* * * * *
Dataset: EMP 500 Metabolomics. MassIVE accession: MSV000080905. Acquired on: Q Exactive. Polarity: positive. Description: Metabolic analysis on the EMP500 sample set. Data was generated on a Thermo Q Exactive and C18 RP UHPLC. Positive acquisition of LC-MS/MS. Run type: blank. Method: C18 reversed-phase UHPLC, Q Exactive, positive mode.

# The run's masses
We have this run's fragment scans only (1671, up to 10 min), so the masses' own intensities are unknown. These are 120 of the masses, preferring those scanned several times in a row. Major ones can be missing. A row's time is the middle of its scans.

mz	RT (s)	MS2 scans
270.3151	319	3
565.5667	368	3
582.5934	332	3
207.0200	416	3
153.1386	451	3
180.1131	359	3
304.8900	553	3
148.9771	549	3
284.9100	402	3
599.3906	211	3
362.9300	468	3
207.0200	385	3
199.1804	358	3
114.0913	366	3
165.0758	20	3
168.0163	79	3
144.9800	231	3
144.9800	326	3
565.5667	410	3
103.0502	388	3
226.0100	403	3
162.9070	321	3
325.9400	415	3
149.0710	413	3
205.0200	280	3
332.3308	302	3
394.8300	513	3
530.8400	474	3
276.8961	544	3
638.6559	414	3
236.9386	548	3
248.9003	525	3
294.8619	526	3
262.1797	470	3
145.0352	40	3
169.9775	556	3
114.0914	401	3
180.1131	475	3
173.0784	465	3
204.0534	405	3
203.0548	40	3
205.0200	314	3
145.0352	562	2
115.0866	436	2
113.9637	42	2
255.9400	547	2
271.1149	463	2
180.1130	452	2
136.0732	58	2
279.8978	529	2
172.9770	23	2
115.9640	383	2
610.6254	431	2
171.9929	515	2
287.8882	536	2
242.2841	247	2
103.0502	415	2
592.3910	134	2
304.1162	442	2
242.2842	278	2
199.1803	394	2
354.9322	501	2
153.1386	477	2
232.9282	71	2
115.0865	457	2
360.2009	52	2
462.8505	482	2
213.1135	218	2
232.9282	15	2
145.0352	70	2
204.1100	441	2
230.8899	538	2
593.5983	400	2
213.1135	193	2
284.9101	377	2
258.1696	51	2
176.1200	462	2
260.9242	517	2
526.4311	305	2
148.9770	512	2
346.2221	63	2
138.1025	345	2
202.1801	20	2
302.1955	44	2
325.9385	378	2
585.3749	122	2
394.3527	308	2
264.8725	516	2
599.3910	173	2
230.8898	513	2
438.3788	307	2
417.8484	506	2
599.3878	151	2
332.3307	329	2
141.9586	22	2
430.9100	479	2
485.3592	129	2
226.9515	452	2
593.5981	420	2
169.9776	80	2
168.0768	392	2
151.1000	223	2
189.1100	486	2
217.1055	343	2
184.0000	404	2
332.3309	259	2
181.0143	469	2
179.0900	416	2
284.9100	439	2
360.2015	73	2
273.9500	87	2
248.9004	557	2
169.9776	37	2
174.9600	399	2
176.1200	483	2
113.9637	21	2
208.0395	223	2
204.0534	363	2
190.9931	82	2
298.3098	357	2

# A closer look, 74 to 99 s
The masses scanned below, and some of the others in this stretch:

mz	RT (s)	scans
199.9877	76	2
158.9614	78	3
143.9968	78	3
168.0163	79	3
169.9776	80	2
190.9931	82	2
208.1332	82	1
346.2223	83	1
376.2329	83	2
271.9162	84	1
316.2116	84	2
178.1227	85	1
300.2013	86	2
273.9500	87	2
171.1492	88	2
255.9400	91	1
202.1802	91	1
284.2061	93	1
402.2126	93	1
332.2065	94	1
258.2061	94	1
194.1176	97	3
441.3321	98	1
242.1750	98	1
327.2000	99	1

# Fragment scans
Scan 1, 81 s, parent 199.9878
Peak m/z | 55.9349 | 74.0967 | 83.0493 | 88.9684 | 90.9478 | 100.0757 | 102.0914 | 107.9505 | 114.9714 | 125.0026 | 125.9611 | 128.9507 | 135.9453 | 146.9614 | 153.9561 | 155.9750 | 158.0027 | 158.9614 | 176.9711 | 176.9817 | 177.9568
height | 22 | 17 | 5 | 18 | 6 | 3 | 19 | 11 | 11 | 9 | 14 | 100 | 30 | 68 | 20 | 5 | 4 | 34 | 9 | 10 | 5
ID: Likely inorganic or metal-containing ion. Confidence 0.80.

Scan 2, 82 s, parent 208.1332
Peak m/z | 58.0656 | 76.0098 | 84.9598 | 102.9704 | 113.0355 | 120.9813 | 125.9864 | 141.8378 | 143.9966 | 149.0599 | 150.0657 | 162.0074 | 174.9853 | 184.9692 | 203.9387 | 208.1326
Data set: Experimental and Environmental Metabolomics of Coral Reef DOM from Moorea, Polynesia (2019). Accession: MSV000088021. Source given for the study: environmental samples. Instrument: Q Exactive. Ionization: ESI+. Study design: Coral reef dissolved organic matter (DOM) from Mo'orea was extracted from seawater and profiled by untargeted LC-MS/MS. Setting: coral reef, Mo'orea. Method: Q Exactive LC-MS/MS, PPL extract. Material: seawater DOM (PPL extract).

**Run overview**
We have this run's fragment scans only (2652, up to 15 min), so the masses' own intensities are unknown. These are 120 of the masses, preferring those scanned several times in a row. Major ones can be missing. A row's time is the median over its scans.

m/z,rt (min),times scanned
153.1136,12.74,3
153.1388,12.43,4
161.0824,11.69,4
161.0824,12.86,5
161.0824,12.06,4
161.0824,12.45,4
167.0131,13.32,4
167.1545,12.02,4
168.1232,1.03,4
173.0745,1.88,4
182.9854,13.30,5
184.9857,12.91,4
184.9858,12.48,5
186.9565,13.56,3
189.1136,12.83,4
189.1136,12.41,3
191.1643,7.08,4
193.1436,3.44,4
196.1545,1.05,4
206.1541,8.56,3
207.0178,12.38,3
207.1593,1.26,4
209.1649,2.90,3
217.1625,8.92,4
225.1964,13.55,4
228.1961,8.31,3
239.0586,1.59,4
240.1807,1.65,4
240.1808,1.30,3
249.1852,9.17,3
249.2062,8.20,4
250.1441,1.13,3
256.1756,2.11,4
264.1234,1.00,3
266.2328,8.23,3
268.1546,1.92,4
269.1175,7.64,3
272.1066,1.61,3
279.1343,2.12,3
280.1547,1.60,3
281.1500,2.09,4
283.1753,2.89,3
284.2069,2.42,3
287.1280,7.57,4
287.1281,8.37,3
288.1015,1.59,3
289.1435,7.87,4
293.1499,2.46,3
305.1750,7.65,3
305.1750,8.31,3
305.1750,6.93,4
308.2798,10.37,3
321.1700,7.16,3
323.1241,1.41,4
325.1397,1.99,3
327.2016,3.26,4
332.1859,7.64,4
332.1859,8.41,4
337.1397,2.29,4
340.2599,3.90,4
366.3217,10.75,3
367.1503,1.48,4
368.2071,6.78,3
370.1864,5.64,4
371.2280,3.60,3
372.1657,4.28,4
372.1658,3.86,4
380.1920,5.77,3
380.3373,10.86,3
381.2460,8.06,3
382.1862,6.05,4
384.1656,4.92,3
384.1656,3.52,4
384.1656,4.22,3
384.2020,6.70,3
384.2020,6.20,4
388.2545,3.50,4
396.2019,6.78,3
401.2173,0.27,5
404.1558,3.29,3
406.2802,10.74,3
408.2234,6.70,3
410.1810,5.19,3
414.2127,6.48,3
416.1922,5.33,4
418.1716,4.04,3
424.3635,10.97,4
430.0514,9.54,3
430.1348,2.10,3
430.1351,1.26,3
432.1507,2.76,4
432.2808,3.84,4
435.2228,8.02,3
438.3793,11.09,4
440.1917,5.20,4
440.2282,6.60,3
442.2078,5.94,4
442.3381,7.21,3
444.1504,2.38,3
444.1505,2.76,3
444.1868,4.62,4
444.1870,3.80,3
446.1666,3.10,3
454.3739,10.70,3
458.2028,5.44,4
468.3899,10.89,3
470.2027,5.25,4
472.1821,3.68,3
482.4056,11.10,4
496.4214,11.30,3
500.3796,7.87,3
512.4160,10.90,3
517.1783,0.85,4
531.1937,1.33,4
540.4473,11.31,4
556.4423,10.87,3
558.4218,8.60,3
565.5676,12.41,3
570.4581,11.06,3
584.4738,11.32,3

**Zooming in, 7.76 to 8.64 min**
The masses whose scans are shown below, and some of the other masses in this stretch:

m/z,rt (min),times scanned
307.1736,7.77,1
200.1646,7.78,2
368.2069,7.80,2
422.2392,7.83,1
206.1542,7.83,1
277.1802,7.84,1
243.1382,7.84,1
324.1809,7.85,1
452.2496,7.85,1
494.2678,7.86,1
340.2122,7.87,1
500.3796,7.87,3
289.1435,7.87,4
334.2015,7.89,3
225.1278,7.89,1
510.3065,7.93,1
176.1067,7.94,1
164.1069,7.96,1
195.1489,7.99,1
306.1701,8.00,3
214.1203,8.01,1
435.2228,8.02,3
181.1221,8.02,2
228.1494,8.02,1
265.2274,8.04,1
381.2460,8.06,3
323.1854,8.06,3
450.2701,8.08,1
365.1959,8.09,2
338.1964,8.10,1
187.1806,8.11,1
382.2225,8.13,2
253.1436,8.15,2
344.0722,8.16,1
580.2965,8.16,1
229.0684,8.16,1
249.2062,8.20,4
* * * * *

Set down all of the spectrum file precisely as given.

Dataset: EMP 500 Metabolomics. MassIVE accession: MSV000080905. Acquired on: Q Exactive. Polarity: positive. Description: Metabolic analysis on the EMP500 sample set. Data was generated on a Thermo Q Exactive and C18 RP UHPLC. Positive acquisition of LC-MS/MS. Run type: blank. Method: C18 reversed-phase UHPLC, Q Exactive, positive mode.

# The run's masses
We have this run's fragment scans only (1671, up to 10 min), so the masses' own intensities are unknown. These are 120 of the masses, preferring those scanned several times in a row. Major ones can be missing. A row's time is the middle of its scans.

mz	RT (s)	MS2 scans
270.3151	319	3
565.5667	368	3
582.5934	332	3
207.0200	416	3
153.1386	451	3
180.1131	359	3
304.8900	553	3
148.9771	549	3
284.9100	402	3
599.3906	211	3
362.9300	468	3
207.0200	385	3
199.1804	358	3
114.0913	366	3
165.0758	20	3
168.0163	79	3
144.9800	231	3
144.9800	326	3
565.5667	410	3
103.0502	388	3
226.0100	403	3
162.9070	321	3
325.9400	415	3
149.0710	413	3
205.0200	280	3
332.3308	302	3
394.8300	513	3
530.8400	474	3
276.8961	544	3
638.6559	414	3
236.9386	548	3
248.9003	525	3
294.8619	526	3
262.1797	470	3
145.0352	40	3
169.9775	556	3
114.0914	401	3
180.1131	475	3
173.0784	465	3
204.0534	405	3
203.0548	40	3
205.0200	314	3
145.0352	562	2
115.0866	436	2
113.9637	42	2
255.9400	547	2
271.1149	463	2
180.1130	452	2
136.0732	58	2
279.8978	529	2
172.9770	23	2
115.9640	383	2
610.6254	431	2
171.9929	515	2
287.8882	536	2
242.2841	247	2
103.0502	415	2
592.3910	134	2
304.1162	442	2
242.2842	278	2
199.1803	394	2
354.9322	501	2
153.1386	477	2
232.9282	71	2
115.0865	457	2
360.2009	52	2
462.8505	482	2
213.1135	218	2
232.9282	15	2
145.0352	70	2
204.1100	441	2
230.8899	538	2
593.5983	400	2
213.1135	193	2
284.9101	377	2
258.1696	51	2
176.1200	462	2
260.9242	517	2
526.4311	305	2
148.9770	512	2
346.2221	63	2
138.1025	345	2
202.1801	20	2
302.1955	44	2
325.9385	378	2
585.3749	122	2
394.3527	308	2
264.8725	516	2
599.3910	173	2
230.8898	513	2
438.3788	307	2
417.8484	506	2
599.3878	151	2
332.3307	329	2
141.9586	22	2
430.9100	479	2
485.3592	129	2
226.9515	452	2
593.5981	420	2
169.9776	80	2
168.0768	392	2
151.1000	223	2
189.1100	486	2
217.1055	343	2
184.0000	404	2
332.3309	259	2
181.0143	469	2
179.0900	416	2
284.9100	439	2
360.2015	73	2
273.9500	87	2
248.9004	557	2
169.9776	37	2
174.9600	399	2
176.1200	483	2
113.9637	21	2
208.0395	223	2
204.0534	363	2
190.9931	82	2
298.3098	357	2

# A closer look, 74 to 99 s
The masses scanned below, and some of the others in this stretch:

mz	RT (s)	scans
199.9877	76	2
158.9614	78	3
143.9968	78	3
168.0163	79	3
169.9776	80	2
190.9931	82	2
208.1332	82	1
346.2223	83	1
376.2329	83	2
271.9162	84	1
316.2116	84	2
178.1227	85	1
300.2013	86	2
273.9500	87	2
171.1492	88	2
255.9400	91	1
202.1802	91	1
284.2061	93	1
402.2126	93	1
332.2065	94	1
258.2061	94	1
194.1176	97	3
441.3321	98	1
242.1750	98	1
327.2000	99	1

# Fragment scans
Scan 1, 81 s, parent 199.9878
Peak m/z | 55.9349 | 74.0967 | 83.0493 | 88.9684 | 90.9478 | 100.0757 | 102.0914 | 107.9505 | 114.9714 | 125.0026 | 125.9611 | 128.9507 | 135.9453 | 146.9614 | 153.9561 | 155.9750 | 158.0027 | 158.9614 | 176.9711 | 176.9817 | 177.9568
height | 22 | 17 | 5 | 18 | 6 | 3 | 19 | 11 | 11 | 9 | 14 | 100 | 30 | 68 | 20 | 5 | 4 | 34 | 9 | 10 | 5
ID: Likely inorganic or metal-containing ion. Confidence 0.80.

Scan 2, 82 s, parent 208.1332
Peak m/z | 58.0656 | 76.0098 | 84.9598 | 102.9704 | 113.0355 | 120.9813 | 125.9864 | 141.8378 | 143.9966 | 149.0599 | 150.0657 | 162.0074 | 174.9853 | 184.9692 | 203.9387 | 208.1326
Data set: Experimental and Environmental Metabolomics of Coral Reef DOM from Moorea, Polynesia (2019). Accession: MSV000088021. Source given for the study: environmental samples. Instrument: Q Exactive. Ionization: ESI+. Study design: Coral reef dissolved organic matter (DOM) from Mo'orea was extracted from seawater and profiled by untargeted LC-MS/MS. Setting: coral reef, Mo'orea. Method: Q Exactive LC-MS/MS, PPL extract. Material: seawater DOM (PPL extract).

**Run overview**
We have this run's fragment scans only (2652, up to 15 min), so the masses' own intensities are unknown. These are 120 of the masses, preferring those scanned several times in a row. Major ones can be missing. A row's time is the median over its scans.

m/z,rt (min),times scanned
153.1136,12.74,3
153.1388,12.43,4
161.0824,11.69,4
161.0824,12.86,5
161.0824,12.06,4
161.0824,12.45,4
167.0131,13.32,4
167.1545,12.02,4
168.1232,1.03,4
173.0745,1.88,4
182.9854,13.30,5
184.9857,12.91,4
184.9858,12.48,5
186.9565,13.56,3
189.1136,12.83,4
189.1136,12.41,3
191.1643,7.08,4
193.1436,3.44,4
196.1545,1.05,4
206.1541,8.56,3
207.0178,12.38,3
207.1593,1.26,4
209.1649,2.90,3
217.1625,8.92,4
225.1964,13.55,4
228.1961,8.31,3
239.0586,1.59,4
240.1807,1.65,4
240.1808,1.30,3
249.1852,9.17,3
249.2062,8.20,4
250.1441,1.13,3
256.1756,2.11,4
264.1234,1.00,3
266.2328,8.23,3
268.1546,1.92,4
269.1175,7.64,3
272.1066,1.61,3
279.1343,2.12,3
280.1547,1.60,3
281.1500,2.09,4
283.1753,2.89,3
284.2069,2.42,3
287.1280,7.57,4
287.1281,8.37,3
288.1015,1.59,3
289.1435,7.87,4
293.1499,2.46,3
305.1750,7.65,3
305.1750,8.31,3
305.1750,6.93,4
308.2798,10.37,3
321.1700,7.16,3
323.1241,1.41,4
325.1397,1.99,3
327.2016,3.26,4
332.1859,7.64,4
332.1859,8.41,4
337.1397,2.29,4
340.2599,3.90,4
366.3217,10.75,3
367.1503,1.48,4
368.2071,6.78,3
370.1864,5.64,4
371.2280,3.60,3
372.1657,4.28,4
372.1658,3.86,4
380.1920,5.77,3
380.3373,10.86,3
381.2460,8.06,3
382.1862,6.05,4
384.1656,4.92,3
384.1656,3.52,4
384.1656,4.22,3
384.2020,6.70,3
384.2020,6.20,4
388.2545,3.50,4
396.2019,6.78,3
401.2173,0.27,5
404.1558,3.29,3
406.2802,10.74,3
408.2234,6.70,3
410.1810,5.19,3
414.2127,6.48,3
416.1922,5.33,4
418.1716,4.04,3
424.3635,10.97,4
430.0514,9.54,3
430.1348,2.10,3
430.1351,1.26,3
432.1507,2.76,4
432.2808,3.84,4
435.2228,8.02,3
438.3793,11.09,4
440.1917,5.20,4
440.2282,6.60,3
442.2078,5.94,4
442.3381,7.21,3
444.1504,2.38,3
444.1505,2.76,3
444.1868,4.62,4
444.1870,3.80,3
446.1666,3.10,3
454.3739,10.70,3
458.2028,5.44,4
468.3899,10.89,3
470.2027,5.25,4
472.1821,3.68,3
482.4056,11.10,4
496.4214,11.30,3
500.3796,7.87,3
512.4160,10.90,3
517.1783,0.85,4
531.1937,1.33,4
540.4473,11.31,4
556.4423,10.87,3
558.4218,8.60,3
565.5676,12.41,3
570.4581,11.06,3
584.4738,11.32,3

**Zooming in, 7.76 to 8.64 min**
The masses whose scans are shown below, and some of the other masses in this stretch:

m/z,rt (min),times scanned
307.1736,7.77,1
200.1646,7.78,2
368.2069,7.80,2
422.2392,7.83,1
206.1542,7.83,1
277.1802,7.84,1
243.1382,7.84,1
324.1809,7.85,1
452.2496,7.85,1
494.2678,7.86,1
340.2122,7.87,1
500.3796,7.87,3
289.1435,7.87,4
334.2015,7.89,3
225.1278,7.89,1
510.3065,7.93,1
176.1067,7.94,1
164.1069,7.96,1
195.1489,7.99,1
306.1701,8.00,3
214.1203,8.01,1
435.2228,8.02,3
181.1221,8.02,2
228.1494,8.02,1
265.2274,8.04,1
381.2460,8.06,3
323.1854,8.06,3
450.2701,8.08,1
365.1959,8.09,2
338.1964,8.10,1
187.1806,8.11,1
382.2225,8.13,2
253.1436,8.15,2
344.0722,8.16,1
580.2965,8.16,1
229.0684,8.16,1
249.2062,8.20,4